“I am not angry with the Church, even though it has been very difficult,” she told Gledhill. “The Church is still my family. Family do not always agree or see eye to eye. But family stick together, and I am committed to being part of the Church, working for change.”

Get used to it, people:  A certain percentage of the population is gay.  We can argue all day long about whether this is by nature or whether they choose to be this way, but at the end of the day it is what it is and we need to just deal with it.  Some of these people are in our churches.  And some of these people are prominent Christian musicians.  Remember all the angst, hand-wringing, teeth-gnashing, and stone-casting a few years back when Jennifer Knapp came out?  That needs to stop.  It’s a reality we don’t want to accept, but at the end of the day it is what it is and we need to just deal with it.

Evangelicalism’s response to homosexuality has been less than stellar, to say the least.  I wrote about this a couple of months back when the World Vision fiasco was going down.  Though homosexuality is strongly condemned in Scripture, the attention it gets from evangelicals is out of all possible proportion to the attention it gets in Scripture.

It is far too easy, when feeling the rage that we are prone to feel at Gungor’s alleged abandonment of Biblical authority or Vicky Beeching’s coming out, to imagine that we are outraged at the same things that God is outraged at.  If we go down that road then in all probability we are deluding ourselves, because in reality we are probably not even close.

Are You Thinking About God When You Sing “Holy Holy Holy”?

Today I wish to direct your attention to an image that recently appeared on Tim Challies’ blog:

holyI am no big fan of Tim Challies, largely because he is one of the most prominent representatives in the Christian blogosphere of a certain brand of Reformed, Calvinist Christianity which has taken evangelicalism by storm over the previous decade, and which I dislike.  This Neo-Calvinist way of looking at things puts a very heavy emphasis upon doctrinal purity and upon exposing and weeding out all those whose views are at variance with their views on the issues most important to them.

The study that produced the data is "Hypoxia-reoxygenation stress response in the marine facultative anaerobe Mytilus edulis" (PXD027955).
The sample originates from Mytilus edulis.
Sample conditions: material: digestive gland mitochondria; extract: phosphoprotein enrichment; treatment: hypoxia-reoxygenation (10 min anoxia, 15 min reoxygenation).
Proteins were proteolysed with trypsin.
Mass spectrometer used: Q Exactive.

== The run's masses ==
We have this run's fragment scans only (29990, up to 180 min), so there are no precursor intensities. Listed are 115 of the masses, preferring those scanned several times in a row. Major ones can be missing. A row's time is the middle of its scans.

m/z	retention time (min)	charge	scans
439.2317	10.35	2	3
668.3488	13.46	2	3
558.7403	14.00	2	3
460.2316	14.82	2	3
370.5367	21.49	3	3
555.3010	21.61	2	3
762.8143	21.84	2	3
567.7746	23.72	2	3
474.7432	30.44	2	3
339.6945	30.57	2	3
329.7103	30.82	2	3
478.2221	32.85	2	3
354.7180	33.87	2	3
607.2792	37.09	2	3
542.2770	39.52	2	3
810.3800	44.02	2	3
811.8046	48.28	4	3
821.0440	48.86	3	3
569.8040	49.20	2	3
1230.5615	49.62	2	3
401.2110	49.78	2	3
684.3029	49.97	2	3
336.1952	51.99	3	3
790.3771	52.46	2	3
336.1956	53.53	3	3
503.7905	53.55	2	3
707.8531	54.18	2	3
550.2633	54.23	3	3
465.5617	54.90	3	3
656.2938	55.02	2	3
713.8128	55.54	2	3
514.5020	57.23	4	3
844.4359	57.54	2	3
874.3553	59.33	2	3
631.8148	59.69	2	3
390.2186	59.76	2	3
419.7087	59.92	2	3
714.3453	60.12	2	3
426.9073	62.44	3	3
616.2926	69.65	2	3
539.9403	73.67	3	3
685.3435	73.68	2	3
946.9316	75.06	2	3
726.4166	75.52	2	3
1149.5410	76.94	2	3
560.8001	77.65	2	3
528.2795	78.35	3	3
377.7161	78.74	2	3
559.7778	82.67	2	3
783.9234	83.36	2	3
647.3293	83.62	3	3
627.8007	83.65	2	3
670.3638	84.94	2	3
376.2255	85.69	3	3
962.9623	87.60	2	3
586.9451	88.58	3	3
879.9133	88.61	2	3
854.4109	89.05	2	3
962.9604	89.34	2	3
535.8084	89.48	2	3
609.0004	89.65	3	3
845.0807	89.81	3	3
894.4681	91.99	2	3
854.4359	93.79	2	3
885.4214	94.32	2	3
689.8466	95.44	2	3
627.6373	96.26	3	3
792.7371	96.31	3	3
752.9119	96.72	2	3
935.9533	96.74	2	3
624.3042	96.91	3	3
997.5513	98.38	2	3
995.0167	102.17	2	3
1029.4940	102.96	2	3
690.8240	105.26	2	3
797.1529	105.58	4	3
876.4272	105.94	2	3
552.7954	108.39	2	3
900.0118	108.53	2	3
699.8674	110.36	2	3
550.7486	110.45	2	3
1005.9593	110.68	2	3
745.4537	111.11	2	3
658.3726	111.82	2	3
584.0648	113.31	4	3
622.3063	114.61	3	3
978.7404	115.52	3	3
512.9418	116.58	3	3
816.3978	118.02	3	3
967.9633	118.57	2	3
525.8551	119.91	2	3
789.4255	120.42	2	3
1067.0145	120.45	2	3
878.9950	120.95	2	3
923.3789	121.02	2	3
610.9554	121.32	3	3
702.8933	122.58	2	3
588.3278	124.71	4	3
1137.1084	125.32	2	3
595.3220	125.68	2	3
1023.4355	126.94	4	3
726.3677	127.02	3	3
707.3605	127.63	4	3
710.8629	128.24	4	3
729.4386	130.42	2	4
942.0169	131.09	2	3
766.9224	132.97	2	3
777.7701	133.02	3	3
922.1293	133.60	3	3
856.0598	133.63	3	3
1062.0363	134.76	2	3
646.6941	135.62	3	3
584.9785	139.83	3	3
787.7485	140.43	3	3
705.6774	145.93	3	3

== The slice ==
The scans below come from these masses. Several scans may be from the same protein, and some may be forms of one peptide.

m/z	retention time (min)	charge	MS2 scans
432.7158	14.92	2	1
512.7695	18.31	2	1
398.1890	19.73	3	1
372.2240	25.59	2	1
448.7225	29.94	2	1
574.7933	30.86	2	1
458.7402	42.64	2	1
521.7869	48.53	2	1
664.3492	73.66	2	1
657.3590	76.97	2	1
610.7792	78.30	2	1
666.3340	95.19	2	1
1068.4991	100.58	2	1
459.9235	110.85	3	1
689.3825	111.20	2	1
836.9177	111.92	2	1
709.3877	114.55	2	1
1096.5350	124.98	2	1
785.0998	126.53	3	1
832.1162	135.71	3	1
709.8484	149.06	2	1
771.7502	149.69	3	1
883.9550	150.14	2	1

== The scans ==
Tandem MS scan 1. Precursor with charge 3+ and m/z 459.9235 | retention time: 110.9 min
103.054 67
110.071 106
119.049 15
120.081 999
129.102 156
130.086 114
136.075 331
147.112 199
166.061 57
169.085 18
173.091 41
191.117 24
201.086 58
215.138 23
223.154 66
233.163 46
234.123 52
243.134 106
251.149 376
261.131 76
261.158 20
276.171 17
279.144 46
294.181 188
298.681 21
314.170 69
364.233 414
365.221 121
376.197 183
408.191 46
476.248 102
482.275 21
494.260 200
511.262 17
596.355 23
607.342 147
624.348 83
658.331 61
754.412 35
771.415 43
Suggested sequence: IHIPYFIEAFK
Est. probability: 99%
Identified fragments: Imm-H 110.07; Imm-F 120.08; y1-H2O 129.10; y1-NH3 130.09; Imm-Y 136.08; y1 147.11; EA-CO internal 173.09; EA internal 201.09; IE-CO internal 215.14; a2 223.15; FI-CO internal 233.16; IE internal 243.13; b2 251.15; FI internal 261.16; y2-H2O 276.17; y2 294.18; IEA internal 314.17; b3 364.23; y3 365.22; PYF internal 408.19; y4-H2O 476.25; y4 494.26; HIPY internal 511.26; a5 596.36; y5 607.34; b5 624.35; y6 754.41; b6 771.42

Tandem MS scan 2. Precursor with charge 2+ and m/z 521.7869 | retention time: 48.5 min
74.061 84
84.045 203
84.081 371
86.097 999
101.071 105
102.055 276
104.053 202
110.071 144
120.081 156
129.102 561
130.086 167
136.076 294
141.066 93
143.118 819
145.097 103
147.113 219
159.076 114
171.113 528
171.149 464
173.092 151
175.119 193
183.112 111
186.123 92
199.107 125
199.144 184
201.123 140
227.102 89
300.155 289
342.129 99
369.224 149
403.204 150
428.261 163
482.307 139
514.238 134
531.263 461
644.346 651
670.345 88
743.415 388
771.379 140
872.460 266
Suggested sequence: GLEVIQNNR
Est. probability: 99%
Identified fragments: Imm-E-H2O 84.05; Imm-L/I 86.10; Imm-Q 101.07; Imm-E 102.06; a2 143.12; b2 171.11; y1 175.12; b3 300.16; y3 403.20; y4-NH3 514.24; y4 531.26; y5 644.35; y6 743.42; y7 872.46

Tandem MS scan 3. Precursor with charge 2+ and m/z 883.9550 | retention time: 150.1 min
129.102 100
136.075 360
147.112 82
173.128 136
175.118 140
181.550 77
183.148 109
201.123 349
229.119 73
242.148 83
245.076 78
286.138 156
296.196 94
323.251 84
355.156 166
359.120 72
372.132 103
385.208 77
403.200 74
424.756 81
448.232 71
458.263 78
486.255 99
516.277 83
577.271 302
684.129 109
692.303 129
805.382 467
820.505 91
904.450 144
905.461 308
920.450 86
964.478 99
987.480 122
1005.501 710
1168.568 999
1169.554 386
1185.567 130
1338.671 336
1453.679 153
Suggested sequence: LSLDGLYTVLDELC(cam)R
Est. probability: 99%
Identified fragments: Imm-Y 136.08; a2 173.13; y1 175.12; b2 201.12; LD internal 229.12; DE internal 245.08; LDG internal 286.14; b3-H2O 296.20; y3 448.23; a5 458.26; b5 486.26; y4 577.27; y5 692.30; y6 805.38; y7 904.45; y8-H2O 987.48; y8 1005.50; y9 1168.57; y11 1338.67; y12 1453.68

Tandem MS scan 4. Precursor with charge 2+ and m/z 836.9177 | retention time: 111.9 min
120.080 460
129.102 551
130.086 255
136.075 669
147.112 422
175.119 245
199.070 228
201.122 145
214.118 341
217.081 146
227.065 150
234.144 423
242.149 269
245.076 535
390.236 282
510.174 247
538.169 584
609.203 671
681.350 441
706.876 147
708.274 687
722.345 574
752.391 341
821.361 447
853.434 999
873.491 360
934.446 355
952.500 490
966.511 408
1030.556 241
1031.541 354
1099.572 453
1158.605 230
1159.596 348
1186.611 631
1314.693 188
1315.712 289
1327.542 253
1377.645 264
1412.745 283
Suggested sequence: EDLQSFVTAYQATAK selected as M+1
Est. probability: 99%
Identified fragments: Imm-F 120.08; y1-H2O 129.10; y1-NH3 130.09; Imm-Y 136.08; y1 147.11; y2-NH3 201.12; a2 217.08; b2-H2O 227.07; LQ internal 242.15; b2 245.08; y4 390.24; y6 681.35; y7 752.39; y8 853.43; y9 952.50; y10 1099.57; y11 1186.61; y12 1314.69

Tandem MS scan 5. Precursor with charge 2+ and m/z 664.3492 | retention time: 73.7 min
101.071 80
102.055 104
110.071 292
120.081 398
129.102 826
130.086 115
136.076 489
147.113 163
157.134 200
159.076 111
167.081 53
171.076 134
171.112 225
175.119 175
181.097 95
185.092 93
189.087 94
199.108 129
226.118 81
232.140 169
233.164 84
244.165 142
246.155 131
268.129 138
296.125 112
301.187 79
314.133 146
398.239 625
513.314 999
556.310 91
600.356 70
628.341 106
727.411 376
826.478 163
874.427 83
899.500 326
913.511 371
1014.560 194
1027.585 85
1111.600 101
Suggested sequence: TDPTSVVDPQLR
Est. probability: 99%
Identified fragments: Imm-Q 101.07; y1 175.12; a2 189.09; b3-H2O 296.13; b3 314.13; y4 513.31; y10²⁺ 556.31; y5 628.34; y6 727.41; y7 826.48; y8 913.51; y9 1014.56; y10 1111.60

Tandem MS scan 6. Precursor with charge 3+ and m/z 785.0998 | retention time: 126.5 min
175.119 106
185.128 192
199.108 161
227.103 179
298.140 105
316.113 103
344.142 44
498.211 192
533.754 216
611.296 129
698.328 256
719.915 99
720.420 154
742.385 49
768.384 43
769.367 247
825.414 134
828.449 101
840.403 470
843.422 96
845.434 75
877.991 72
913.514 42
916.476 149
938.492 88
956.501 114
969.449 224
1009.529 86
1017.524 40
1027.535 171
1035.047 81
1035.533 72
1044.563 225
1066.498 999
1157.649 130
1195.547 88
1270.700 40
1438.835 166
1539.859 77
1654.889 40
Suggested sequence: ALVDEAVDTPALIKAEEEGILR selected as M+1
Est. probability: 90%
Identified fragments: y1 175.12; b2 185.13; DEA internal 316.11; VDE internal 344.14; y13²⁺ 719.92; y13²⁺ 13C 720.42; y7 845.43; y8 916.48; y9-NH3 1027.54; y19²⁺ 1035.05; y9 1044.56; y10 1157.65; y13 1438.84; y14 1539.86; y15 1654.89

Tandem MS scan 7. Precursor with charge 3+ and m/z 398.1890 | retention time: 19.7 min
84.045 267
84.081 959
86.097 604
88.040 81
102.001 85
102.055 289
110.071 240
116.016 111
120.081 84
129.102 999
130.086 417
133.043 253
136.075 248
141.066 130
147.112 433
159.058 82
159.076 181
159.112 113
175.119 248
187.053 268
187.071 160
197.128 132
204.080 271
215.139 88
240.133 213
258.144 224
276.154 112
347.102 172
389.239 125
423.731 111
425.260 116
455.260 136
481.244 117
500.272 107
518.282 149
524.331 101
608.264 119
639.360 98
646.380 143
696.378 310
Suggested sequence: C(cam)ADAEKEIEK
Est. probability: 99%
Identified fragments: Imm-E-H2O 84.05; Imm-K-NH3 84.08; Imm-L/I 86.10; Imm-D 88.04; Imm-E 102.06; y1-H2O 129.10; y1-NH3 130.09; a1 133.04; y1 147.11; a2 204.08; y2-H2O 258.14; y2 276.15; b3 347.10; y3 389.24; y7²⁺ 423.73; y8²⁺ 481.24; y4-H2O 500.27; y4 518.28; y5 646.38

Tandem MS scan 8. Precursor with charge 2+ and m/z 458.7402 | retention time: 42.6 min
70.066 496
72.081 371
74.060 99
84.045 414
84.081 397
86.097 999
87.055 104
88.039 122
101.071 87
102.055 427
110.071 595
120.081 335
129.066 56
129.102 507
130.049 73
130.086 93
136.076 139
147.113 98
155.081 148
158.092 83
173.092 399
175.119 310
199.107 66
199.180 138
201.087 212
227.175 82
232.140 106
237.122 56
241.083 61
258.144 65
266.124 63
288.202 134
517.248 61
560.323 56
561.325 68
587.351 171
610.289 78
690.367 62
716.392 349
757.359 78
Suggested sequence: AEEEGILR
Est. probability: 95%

The sentiment expressed in the above quote has a certain significance in Neo-Calvinist circles.  In the more Pentecostal/charismatic parts of evangelicalism they might replace “thinking about God” with “experiencing God’s presence” or “feeling the Spirit”, with an emphasis on speaking in tongues or other manifestations.  In other places the emphasis might be upon lifting your hands and getting rip-roaring crunk for Jesus.  But no matter where you go in evangelicalism, pretty much everyone shares the same sentiment on some level, in some form or fashion.

The idea here is that worship is driven, not by what God does for us as we enter His presence, but by what we do for Him.  This is called pietism.  Pietism had its roots back in 16th century Lutheranism, as certain pietist leaders pushed back against what they saw as the stale religion of the state-sponsored churches of Denmark, Norway, and other places, with the idea that religion is worthless unless it is actually making a real, noticeable difference in your life.  If that sounds familiar, it is because this idea has underlied an awful lot of evangelicalism since its beginnings, and continues to do so today.

Think about how much of what you see and hear and experience in evangelicalism is influenced by this idea.  One of the most basic ways in which we think about ourselves as evangelicals, and differentiate ourselves from other Christian traditions, is the idea that our faith is real.  It actually matters in real life.  It is not just a bunch of words we recite during the church service, or a bunch of words written down in a doctrinal statement on file at the church’s or denomination’s front office, but instead it is a real, active, and living thing which is making a visible, measurable difference in our lives.

Ultimately, what matters in true religion is not what God has done for us, but what we do for God to show that our faith is real and meaningful.  In other words, it is our own personal piety that moves the needle here.  Thus the name pietism.

When we come around to worship, the big idea is that worship is all about our activity for God, not God’s presence with us.  As noted, the emphasis is different in different places–some places emphasize thinking the right thoughts, others emphasize feeling the right emotions and expressing it in the right ways–but the underlying idea is still the same.